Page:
The Evolution & Impact of Massive Open Online Courses - Final Oral Presentation for Doctorate in Education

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Information about The Evolution & Impact of Massive Open Online Courses - Final Oral...

Published on March 5, 2014

Author: robemoco



These slides accompany the final oral presentation for the research project "The Evolution & Impact of Massive Open Online Courses," a project done in partial fulfillment of the Doctorate of Education in Learning Technologies at Pepperdine University. This research will

The Evolution & Impact of the Massive Open Online Course Final Oral Presentation Doctorate in Education Rolin Moe

Where We Left Off • A research proposal to determine not only the outlook of the education landscape due to MOOCs, but see how the phenomenon affects political, social and cultural attitudes re: education • A history of the MOOC told from two perspectives: the dominant story from the Stanford/AI perspective and the oppositional story weaving in negotiated and counter-culture histories • Delphi Study designed to engage experts around a dozen issues embedded in the MOOC phenomenon

Meet Our Panel • • • • • • • • • • Dennis Yang Maria Andersen Peter Norvig George Siemens Kurt Squire Kevin Werbach Fatimah Wirth John Owens Terry Anderson Tony Bates • • • • • • • • • • Amy Collier Valerie Irvine Stacey Clawson Todd Edebohls Steve Filling Cathy Sandeen Anya Kamenetz Sean Michael Morris Audrey Watters Clay Shirky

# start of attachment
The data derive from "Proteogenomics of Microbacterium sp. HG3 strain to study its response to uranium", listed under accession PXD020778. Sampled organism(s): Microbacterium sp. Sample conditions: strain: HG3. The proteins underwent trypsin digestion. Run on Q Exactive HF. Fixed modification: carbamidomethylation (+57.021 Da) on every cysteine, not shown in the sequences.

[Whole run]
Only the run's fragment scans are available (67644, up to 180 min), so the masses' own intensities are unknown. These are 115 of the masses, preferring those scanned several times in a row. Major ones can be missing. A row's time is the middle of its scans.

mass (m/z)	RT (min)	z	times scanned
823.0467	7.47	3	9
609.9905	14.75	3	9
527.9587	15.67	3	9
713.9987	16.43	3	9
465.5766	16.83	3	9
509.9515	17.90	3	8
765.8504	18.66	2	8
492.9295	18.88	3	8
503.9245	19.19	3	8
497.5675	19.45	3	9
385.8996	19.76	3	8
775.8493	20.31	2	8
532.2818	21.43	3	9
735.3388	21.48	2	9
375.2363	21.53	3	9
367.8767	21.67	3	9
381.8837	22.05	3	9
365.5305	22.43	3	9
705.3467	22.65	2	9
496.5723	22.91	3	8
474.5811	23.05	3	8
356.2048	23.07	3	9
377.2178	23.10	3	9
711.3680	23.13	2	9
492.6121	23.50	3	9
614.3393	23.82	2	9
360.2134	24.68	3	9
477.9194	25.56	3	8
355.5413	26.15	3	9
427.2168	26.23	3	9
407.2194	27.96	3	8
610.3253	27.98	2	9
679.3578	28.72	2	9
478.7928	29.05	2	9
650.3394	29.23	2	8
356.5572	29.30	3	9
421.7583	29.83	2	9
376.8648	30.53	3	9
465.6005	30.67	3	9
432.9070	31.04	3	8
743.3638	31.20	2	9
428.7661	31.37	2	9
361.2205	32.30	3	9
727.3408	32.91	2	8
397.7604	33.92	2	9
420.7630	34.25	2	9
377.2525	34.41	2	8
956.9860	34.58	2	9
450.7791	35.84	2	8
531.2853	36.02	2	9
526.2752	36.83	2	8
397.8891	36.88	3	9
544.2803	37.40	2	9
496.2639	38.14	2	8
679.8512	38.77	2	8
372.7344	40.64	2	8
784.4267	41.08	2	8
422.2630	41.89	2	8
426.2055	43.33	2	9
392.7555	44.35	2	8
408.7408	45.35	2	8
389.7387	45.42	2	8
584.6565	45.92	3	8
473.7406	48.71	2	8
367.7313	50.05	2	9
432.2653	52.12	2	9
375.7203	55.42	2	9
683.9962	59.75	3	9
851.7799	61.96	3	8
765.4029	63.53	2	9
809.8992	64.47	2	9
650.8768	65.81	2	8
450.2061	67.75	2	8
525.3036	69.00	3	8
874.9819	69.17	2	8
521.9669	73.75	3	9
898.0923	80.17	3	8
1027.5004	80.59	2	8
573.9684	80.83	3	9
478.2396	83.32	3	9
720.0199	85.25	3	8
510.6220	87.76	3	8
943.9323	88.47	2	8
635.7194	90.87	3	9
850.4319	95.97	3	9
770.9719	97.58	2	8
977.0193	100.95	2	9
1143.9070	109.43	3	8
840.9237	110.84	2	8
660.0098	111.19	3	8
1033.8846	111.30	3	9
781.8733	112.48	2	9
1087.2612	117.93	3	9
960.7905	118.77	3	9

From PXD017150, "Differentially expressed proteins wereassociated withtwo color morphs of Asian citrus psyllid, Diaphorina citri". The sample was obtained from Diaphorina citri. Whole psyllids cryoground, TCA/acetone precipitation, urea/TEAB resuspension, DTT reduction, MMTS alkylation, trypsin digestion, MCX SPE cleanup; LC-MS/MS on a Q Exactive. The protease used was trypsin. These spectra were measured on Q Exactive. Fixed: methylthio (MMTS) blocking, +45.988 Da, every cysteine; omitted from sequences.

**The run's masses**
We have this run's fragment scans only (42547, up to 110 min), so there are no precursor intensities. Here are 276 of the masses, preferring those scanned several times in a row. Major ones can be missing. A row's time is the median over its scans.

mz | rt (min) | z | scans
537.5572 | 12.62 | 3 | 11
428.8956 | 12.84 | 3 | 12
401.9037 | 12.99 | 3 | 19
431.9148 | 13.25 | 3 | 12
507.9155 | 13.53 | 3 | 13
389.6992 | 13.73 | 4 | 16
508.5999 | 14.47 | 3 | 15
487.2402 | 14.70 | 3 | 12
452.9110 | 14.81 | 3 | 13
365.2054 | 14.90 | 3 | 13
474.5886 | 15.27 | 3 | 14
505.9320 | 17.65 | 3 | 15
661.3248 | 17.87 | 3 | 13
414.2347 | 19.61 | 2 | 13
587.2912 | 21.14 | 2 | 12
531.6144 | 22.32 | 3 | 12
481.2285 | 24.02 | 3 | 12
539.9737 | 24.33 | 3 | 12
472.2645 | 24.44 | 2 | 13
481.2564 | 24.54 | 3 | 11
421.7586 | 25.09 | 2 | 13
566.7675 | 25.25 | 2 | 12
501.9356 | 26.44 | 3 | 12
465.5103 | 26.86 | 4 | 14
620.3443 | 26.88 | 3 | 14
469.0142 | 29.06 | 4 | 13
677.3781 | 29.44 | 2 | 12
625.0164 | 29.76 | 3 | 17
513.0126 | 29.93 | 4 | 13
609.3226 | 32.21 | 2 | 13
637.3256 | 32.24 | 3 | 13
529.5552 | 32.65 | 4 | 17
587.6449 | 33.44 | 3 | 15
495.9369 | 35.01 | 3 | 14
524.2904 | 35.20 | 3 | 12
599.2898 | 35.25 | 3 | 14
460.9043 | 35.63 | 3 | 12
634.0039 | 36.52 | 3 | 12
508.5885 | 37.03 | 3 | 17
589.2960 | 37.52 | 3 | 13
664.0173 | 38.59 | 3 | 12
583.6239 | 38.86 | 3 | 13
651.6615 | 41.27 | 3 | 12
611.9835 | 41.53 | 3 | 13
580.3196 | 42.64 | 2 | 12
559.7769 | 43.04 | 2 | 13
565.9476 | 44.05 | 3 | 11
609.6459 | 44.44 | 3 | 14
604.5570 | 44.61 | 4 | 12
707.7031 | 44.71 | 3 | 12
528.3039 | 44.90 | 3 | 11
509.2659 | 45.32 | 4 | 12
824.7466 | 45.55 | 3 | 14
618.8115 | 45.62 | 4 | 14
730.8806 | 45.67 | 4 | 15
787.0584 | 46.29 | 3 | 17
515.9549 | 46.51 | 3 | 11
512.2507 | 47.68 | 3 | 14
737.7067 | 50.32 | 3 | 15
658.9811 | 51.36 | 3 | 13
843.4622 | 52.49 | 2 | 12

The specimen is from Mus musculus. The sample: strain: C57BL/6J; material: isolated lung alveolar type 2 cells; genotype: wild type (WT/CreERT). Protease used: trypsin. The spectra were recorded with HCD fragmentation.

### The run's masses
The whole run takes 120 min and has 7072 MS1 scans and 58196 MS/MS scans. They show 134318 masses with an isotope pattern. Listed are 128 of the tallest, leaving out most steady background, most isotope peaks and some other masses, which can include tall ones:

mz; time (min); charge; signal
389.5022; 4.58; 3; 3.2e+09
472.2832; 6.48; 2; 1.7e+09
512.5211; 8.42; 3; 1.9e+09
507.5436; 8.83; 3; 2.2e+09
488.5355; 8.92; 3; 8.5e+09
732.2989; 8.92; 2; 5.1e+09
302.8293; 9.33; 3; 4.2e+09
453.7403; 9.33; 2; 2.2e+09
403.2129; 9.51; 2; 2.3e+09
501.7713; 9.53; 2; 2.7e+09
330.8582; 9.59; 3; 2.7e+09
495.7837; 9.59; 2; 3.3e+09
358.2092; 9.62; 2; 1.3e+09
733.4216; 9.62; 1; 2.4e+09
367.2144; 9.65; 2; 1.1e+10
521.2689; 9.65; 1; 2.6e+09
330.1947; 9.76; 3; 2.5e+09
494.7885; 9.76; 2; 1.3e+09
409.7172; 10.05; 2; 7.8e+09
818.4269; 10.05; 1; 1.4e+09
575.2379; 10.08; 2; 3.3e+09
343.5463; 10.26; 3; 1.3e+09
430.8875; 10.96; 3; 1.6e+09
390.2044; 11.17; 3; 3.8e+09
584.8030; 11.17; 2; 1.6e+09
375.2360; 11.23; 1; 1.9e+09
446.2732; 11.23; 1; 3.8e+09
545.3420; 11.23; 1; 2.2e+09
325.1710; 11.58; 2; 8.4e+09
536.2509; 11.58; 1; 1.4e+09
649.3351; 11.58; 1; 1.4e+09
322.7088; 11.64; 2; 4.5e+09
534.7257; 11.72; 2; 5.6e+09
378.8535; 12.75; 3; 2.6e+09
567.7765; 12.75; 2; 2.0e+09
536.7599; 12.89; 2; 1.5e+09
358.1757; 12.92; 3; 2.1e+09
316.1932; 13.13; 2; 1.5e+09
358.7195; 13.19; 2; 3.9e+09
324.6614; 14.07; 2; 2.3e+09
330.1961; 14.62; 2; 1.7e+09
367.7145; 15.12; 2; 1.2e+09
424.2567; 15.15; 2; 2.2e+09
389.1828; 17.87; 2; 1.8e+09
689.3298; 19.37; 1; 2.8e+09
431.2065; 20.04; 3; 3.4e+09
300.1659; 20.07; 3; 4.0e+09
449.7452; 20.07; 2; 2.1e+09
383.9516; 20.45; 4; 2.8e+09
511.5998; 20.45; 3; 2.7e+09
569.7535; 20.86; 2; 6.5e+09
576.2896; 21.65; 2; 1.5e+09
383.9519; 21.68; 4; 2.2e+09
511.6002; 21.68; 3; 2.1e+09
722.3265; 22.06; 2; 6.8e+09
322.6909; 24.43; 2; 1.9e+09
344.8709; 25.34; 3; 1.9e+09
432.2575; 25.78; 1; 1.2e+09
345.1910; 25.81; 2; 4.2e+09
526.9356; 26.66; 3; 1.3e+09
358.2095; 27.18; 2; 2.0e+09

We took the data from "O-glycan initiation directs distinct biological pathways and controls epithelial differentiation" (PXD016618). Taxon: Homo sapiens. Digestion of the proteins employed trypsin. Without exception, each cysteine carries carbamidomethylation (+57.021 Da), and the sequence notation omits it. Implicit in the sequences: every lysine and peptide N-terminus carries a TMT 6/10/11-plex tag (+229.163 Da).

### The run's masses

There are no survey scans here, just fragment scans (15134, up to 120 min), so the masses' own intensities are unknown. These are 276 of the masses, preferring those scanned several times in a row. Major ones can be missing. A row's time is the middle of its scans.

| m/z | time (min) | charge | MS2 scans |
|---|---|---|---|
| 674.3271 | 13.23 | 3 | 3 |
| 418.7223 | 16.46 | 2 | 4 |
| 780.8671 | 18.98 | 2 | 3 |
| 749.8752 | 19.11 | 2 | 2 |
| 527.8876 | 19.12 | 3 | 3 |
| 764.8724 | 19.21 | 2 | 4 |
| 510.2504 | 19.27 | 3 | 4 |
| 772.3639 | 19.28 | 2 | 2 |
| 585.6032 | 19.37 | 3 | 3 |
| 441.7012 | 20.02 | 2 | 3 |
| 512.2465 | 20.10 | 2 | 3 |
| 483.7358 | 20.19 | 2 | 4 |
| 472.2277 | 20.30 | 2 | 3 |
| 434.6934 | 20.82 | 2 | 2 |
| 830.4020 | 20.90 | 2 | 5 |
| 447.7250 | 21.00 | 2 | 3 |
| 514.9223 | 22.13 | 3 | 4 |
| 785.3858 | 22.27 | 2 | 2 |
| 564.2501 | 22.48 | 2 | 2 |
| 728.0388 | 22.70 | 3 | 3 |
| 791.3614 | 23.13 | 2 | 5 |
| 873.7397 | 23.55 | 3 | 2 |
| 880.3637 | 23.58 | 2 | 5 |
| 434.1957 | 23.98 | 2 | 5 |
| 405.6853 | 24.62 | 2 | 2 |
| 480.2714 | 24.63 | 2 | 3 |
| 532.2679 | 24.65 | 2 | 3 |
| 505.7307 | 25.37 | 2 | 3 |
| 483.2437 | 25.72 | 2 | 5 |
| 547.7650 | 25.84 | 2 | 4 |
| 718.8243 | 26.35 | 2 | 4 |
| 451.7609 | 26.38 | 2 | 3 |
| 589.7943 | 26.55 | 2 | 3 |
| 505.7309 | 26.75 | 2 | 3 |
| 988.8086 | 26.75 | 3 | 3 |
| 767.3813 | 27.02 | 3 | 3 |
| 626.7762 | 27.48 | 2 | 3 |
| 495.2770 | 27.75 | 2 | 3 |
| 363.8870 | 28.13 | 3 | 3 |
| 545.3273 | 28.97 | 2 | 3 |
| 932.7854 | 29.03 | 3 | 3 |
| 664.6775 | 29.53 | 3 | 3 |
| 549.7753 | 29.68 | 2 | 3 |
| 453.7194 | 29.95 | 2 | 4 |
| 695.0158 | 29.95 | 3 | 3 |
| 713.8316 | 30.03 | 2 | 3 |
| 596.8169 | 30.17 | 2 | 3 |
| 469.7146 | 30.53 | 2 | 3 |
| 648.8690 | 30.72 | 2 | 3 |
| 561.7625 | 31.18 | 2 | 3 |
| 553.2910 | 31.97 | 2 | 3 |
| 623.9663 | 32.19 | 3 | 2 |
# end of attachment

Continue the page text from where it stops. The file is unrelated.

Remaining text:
Logistics • Round 1: October 14-28. Response rate = 20 of 20. • Round 2: October 29 - November 9. Response rate = 17 of 20. One dropout cited time commitment; two did not give reason • Round 3: November 10 - December 1. Response rate = 13 of 17. Three dropouts cited time commitment, one did not give reason. Deadline 3 weeks rather than 2 due to end of semester, holiday season

Prompts Discussion was built around 12 quotations, pulled from existing MOOC literature and paraphrased. #videolecture, #personalization, #data, #autodi dact, #publicgood, #democratization, #expertis e, #professors, #disruptive, #imperialism, #tierb ased, #labor

Round 1 • Consensus on 1 of 12 prompts (#data); experts agree learning analytics borne of MOOC system will help solve edu problems • Experts could not find consensus on definitions for basic education terms: student, data, MOOC, etc. • Discussion veered toward: – role (& power) of technology in education – the MOOC as already better than the status quo – learning theory behind MOOC movement

Quotes from Round 1 The analytics provided by MOOCs…can provide a window into actual student performance – missing in most F2F and online learning today. I have yet to see statistics or data generated by an online course that had [at] their center the learner’s interest…these sorts of assessments don’t measure learning, they measure instruction. Sebastian [Thrun] and Daphne [Koller] and Andrew [Ng] know more than almost anyone, but my impression is that their knowledge is more experiential than data-driven. In truth, it is anecdotes, stories, and ideas we must equip ourselves with if we hope to succeed in any learning environment.

Round 2 • Consensus on 3 of remaining 11 prompts (#democratization, #expertise, #tierbased) – disagreed on MOOC’s potential to democratize education – disagreed on assertion that there are no online education experts – agreed that MOOCs offered a pathway to a tier-based model for edu economics • While #disruptive did not gain a consensus, prompt went from majority disagree to majority agree • Technology & business jargon introduced by experts was agreed-upon in definition and use, unlike edu definitions which continued to lack agreement • Discussion further moved to defining educational theory in cognitive or social/communal terms. Other discussion threads included – role of economics in the MOOC phenomenon – whether technology alone can be educational salvo – MOOC in terms of perpetual crisis of education